Quite often, the prior art dispensing brushes have relied upon a gravity feed as a means of dispensing a treatment material to the brush bristles. For example, in U.S. Pat. No. 2,590,413, issued Mar. 25, 1952, to Jardines, there is disclosed a powder dispenser in combination with a brush wherein a reservoir is provided above the bristles which is adapted to retain a supply of powder or like material which may be controllably dispensed to the bristles. Essentially, a slidable plate is provided within the reservoir, such plate being manually positionable over a plurality of apertures provided between adjacent tufts of bristles, whereby depending upon the positioning of said plate, the apertures may be uncovered to permit a dispensing of the powder from the reservoir outwardly into contact with the bristles. As can be appreciated, this described construction permits a dispensing of powder only when the brush bristles are in a downwardly facing position, since no gravity feed of the powder can be expected if the apertures are facing upwardly. This, of course, is a serious disadvantage associated with gravity feed dispensing brushes, since their function and efficiency are seriously impaired in those situations where it is desirable to utilize the brushes but the bristles are oriented in some manner other than downwardly.
As opposed to gravity feed brushes, there have also been attempts to utilize pressure as a means of dispensing a material in a fountain brush. In U.S. Pat. No. 2,814,060, issued Nov. 16, 1957, to Aschenbach, there is disclosed a shoe dauber which consists essentially of a dispensing brush to which a tube of shoe paste or polish may be attached. In this respect, the tube may be manually collapsed whenever it is desirable to eject some polish into a dispensing chamber and outwardly through apertures positioned between tufts of the brush bristles. This form of pressurized dispensing requires that the material to be dispensed be contained in a collapsible, disposable tube which is attachable to the dispensing chamber of a brush. Once all of the material is dispensed, the collapsed tube may then be removed from the brush and discarded. This form of construction in a fountain brush presents many disadvantages. For example, means must be provided for supporting a dispensing tube, and further, whatever material is desired to be dispensed must first be commercially available in some form of a dispensing tube. In the case of treatment materials, such as liquids, powders, etc., it is highly probable that they will not be available in a collapsible tube, due to packaging and dispensing difficulties. Accordingly, the form of fountain brush disclosed in Aschenbach is really feasible only with respect to pastelike treatment materials.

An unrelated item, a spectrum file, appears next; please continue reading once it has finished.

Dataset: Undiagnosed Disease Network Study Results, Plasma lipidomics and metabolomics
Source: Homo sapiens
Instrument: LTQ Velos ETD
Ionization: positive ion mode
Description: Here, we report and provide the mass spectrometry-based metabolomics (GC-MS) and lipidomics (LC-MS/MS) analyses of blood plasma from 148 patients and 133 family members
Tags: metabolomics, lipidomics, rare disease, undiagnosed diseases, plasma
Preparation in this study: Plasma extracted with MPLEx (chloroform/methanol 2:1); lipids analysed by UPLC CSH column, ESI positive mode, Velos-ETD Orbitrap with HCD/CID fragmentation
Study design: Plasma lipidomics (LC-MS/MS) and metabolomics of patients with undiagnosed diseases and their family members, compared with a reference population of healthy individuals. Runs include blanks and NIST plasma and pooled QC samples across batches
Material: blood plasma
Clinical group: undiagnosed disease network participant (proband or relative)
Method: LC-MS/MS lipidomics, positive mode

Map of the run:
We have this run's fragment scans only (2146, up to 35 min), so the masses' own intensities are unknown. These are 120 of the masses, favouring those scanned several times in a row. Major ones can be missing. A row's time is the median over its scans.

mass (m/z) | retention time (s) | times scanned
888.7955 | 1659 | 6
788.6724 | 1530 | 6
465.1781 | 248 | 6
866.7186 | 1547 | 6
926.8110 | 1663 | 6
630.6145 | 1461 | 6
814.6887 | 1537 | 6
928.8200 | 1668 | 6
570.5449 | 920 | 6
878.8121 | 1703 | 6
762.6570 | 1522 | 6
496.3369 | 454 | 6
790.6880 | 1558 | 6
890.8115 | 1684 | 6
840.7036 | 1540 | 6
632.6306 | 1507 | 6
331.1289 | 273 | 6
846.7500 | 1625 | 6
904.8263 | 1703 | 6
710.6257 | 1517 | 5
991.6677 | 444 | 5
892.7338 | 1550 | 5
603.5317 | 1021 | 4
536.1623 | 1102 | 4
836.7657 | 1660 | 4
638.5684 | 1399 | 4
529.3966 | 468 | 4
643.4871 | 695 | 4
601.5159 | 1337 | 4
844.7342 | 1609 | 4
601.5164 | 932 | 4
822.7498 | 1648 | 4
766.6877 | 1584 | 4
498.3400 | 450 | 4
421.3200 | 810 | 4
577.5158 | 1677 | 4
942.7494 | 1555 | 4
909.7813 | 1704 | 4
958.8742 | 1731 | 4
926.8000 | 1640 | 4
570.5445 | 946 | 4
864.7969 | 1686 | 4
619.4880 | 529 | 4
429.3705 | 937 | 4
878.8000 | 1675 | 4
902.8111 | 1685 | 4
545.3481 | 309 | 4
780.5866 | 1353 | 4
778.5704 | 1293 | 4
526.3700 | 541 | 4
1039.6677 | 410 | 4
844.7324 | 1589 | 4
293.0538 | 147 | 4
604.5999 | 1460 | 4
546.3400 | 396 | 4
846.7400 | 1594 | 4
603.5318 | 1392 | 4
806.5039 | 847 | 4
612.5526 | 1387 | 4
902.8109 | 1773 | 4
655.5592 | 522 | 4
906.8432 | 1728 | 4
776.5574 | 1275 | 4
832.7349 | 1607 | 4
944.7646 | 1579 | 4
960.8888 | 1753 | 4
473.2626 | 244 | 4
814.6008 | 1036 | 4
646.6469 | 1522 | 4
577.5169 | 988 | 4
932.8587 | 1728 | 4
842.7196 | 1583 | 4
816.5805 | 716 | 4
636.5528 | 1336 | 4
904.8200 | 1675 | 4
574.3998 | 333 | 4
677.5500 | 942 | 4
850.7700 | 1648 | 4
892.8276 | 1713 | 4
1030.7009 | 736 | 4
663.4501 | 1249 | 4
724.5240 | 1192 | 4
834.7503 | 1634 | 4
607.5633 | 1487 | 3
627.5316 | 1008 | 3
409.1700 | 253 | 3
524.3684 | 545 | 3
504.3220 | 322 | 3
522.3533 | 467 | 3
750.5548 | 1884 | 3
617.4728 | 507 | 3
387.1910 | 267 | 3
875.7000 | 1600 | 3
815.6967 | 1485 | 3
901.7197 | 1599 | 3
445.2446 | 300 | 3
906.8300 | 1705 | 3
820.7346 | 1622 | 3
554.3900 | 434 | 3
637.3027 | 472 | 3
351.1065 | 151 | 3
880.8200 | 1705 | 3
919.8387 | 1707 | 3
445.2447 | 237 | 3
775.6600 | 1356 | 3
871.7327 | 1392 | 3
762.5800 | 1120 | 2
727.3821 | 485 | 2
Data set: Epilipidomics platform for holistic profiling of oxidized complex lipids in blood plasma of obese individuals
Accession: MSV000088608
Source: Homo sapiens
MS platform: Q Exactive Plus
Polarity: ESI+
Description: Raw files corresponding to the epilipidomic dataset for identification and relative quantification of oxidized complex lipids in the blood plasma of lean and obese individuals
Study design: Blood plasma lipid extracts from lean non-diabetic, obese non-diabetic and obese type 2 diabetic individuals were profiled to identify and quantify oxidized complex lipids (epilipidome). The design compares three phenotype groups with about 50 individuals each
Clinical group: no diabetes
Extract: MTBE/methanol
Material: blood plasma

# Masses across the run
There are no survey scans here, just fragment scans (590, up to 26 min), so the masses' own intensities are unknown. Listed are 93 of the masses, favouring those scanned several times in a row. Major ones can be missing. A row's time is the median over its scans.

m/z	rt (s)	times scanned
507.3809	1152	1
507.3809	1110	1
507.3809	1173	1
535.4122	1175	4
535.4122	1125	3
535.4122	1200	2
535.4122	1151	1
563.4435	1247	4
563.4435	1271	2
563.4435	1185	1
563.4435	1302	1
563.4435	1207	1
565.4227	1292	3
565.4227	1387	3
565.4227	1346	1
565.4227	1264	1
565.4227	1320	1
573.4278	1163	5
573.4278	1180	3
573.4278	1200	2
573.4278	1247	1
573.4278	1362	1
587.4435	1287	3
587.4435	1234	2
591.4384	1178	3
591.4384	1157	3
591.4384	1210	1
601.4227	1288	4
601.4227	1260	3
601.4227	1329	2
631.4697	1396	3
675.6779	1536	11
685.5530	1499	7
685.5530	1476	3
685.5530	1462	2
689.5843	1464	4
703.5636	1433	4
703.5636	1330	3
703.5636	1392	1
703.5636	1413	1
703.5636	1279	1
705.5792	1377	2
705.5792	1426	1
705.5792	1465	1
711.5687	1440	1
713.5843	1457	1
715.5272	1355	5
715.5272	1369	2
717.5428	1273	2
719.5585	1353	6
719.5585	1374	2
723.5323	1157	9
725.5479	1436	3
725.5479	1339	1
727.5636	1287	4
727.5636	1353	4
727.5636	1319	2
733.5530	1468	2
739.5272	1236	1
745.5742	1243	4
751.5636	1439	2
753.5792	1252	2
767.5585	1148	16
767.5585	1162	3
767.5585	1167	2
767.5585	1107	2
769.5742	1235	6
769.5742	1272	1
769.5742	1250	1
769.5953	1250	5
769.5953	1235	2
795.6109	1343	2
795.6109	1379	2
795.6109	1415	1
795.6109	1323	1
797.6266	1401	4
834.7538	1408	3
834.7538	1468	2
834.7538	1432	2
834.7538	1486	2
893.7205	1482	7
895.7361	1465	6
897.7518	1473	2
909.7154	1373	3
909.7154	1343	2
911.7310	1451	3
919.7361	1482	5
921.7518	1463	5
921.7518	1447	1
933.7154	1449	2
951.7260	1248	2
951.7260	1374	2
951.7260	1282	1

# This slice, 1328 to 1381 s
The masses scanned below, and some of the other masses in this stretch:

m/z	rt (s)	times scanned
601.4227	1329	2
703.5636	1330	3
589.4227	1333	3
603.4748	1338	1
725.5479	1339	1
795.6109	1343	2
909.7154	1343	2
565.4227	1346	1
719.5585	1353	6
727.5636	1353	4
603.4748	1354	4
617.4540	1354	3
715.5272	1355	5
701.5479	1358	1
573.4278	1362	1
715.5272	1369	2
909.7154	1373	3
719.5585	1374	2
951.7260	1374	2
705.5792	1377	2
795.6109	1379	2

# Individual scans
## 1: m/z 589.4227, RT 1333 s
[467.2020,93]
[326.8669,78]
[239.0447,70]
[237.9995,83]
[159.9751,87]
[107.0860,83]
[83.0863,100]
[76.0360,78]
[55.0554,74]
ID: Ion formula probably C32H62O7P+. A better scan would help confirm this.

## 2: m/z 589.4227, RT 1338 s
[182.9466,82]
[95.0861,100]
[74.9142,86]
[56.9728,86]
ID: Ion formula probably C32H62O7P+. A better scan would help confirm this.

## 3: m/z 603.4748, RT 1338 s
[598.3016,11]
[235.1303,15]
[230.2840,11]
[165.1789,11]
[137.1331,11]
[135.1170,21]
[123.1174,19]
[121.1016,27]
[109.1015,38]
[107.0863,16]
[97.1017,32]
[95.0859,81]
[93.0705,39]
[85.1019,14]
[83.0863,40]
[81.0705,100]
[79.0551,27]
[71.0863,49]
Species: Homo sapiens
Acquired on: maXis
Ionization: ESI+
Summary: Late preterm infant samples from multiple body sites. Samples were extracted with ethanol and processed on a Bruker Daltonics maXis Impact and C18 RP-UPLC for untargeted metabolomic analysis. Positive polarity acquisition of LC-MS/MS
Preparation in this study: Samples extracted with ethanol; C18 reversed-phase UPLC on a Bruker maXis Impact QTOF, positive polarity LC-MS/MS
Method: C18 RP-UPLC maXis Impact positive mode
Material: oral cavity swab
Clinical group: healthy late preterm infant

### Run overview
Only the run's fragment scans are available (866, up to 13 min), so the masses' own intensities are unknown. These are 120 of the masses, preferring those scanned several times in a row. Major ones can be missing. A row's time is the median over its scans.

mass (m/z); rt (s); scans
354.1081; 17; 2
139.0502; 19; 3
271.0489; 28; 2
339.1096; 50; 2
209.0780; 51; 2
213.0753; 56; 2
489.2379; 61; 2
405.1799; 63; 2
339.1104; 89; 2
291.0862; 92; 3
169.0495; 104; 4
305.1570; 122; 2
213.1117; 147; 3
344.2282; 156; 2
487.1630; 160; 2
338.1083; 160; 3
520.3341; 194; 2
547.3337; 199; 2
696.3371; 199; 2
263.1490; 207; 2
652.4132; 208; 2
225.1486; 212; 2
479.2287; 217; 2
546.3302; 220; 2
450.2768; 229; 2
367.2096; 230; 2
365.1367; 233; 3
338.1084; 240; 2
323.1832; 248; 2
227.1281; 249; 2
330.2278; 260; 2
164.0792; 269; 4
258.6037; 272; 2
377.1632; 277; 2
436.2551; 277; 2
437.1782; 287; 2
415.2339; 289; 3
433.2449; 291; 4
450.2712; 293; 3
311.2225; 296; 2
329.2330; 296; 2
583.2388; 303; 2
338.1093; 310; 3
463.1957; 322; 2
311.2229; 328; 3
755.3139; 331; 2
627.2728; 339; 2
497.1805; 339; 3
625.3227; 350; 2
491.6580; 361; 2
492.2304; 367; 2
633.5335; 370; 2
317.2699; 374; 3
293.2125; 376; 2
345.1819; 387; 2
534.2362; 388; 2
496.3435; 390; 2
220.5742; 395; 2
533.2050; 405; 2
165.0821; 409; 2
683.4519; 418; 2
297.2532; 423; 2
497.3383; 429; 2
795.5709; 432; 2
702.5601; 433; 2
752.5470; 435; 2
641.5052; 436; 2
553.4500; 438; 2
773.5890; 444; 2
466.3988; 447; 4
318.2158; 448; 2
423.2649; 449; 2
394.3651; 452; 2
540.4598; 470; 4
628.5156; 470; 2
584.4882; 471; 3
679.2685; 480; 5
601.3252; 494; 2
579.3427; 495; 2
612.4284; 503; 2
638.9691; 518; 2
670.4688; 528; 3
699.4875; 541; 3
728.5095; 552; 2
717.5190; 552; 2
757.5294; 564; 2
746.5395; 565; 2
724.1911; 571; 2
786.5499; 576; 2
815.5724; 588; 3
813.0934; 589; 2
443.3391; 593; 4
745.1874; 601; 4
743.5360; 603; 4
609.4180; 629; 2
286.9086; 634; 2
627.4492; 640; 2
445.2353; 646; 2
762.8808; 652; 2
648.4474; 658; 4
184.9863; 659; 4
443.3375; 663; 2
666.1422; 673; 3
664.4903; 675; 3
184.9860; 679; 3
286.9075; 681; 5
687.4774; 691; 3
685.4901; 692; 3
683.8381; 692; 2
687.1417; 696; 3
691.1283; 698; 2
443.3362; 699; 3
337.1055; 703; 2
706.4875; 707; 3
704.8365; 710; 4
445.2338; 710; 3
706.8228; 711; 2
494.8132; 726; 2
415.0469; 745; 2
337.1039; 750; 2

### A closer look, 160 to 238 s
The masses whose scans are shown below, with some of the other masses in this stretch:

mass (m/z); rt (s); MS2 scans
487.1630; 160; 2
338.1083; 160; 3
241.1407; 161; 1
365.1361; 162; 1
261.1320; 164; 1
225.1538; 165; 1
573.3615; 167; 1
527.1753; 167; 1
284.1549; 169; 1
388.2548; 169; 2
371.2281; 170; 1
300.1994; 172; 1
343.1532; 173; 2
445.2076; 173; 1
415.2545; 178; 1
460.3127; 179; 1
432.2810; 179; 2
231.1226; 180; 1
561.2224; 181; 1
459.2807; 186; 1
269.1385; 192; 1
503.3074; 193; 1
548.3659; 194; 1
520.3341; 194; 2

Still other attempts have been made to overcome these above-discussed prior art disadvantages through the use of dispensing brushes having resilient housings which may be manually compressed to pressurize and thus forcibly expel a treatment material outwardly through apertures between brush bristles. For example, in U.S. Pat. No. 3,597,097, issued Aug. 3, 1971, to Kellis, there is illustrated a dispensing brush having a substantially rigid brush plate and a resilient housing attached to the same. A slide bar is provided in the housing which extends across the brush plate, and by a squeezing of the housing, the slide bar moves to uncover an aperture provided in the brush plate, while at the same time the squeezing of the housing pressurizes a treatment material contained within the housing so as to force an ejectment of the same outwardly through the uncovered aperture. The operation of this device requires the use of the palm of a hand to force the movement of the slide bar, while at the same time all of the fingers must be employed to effectively pressurize the dispensing chamber. Since the entire housing of this brush is of a resilient construction, there occurs problems as to the amount of pressurization which can be obtained therein. Specifically, depending upon the positioning of the brush during a brushing operation, considerable difficulty may be experienced in effectively squeezing the entire resilient housing so as to sufficiently expel a desired amount of treatment material. In that the treatment material is in direct contact with the resilient housing, i.e., the resilient housing serves also as the container for the material, if the housing is too full of material, it may be virtually impossible to efficiently and effectively expel the material from the brush. Similarly, when only a small quantity of treatment material is contained within the housing, a considerable amount of squeezing may be required to effectively pressurize and thus expel the material.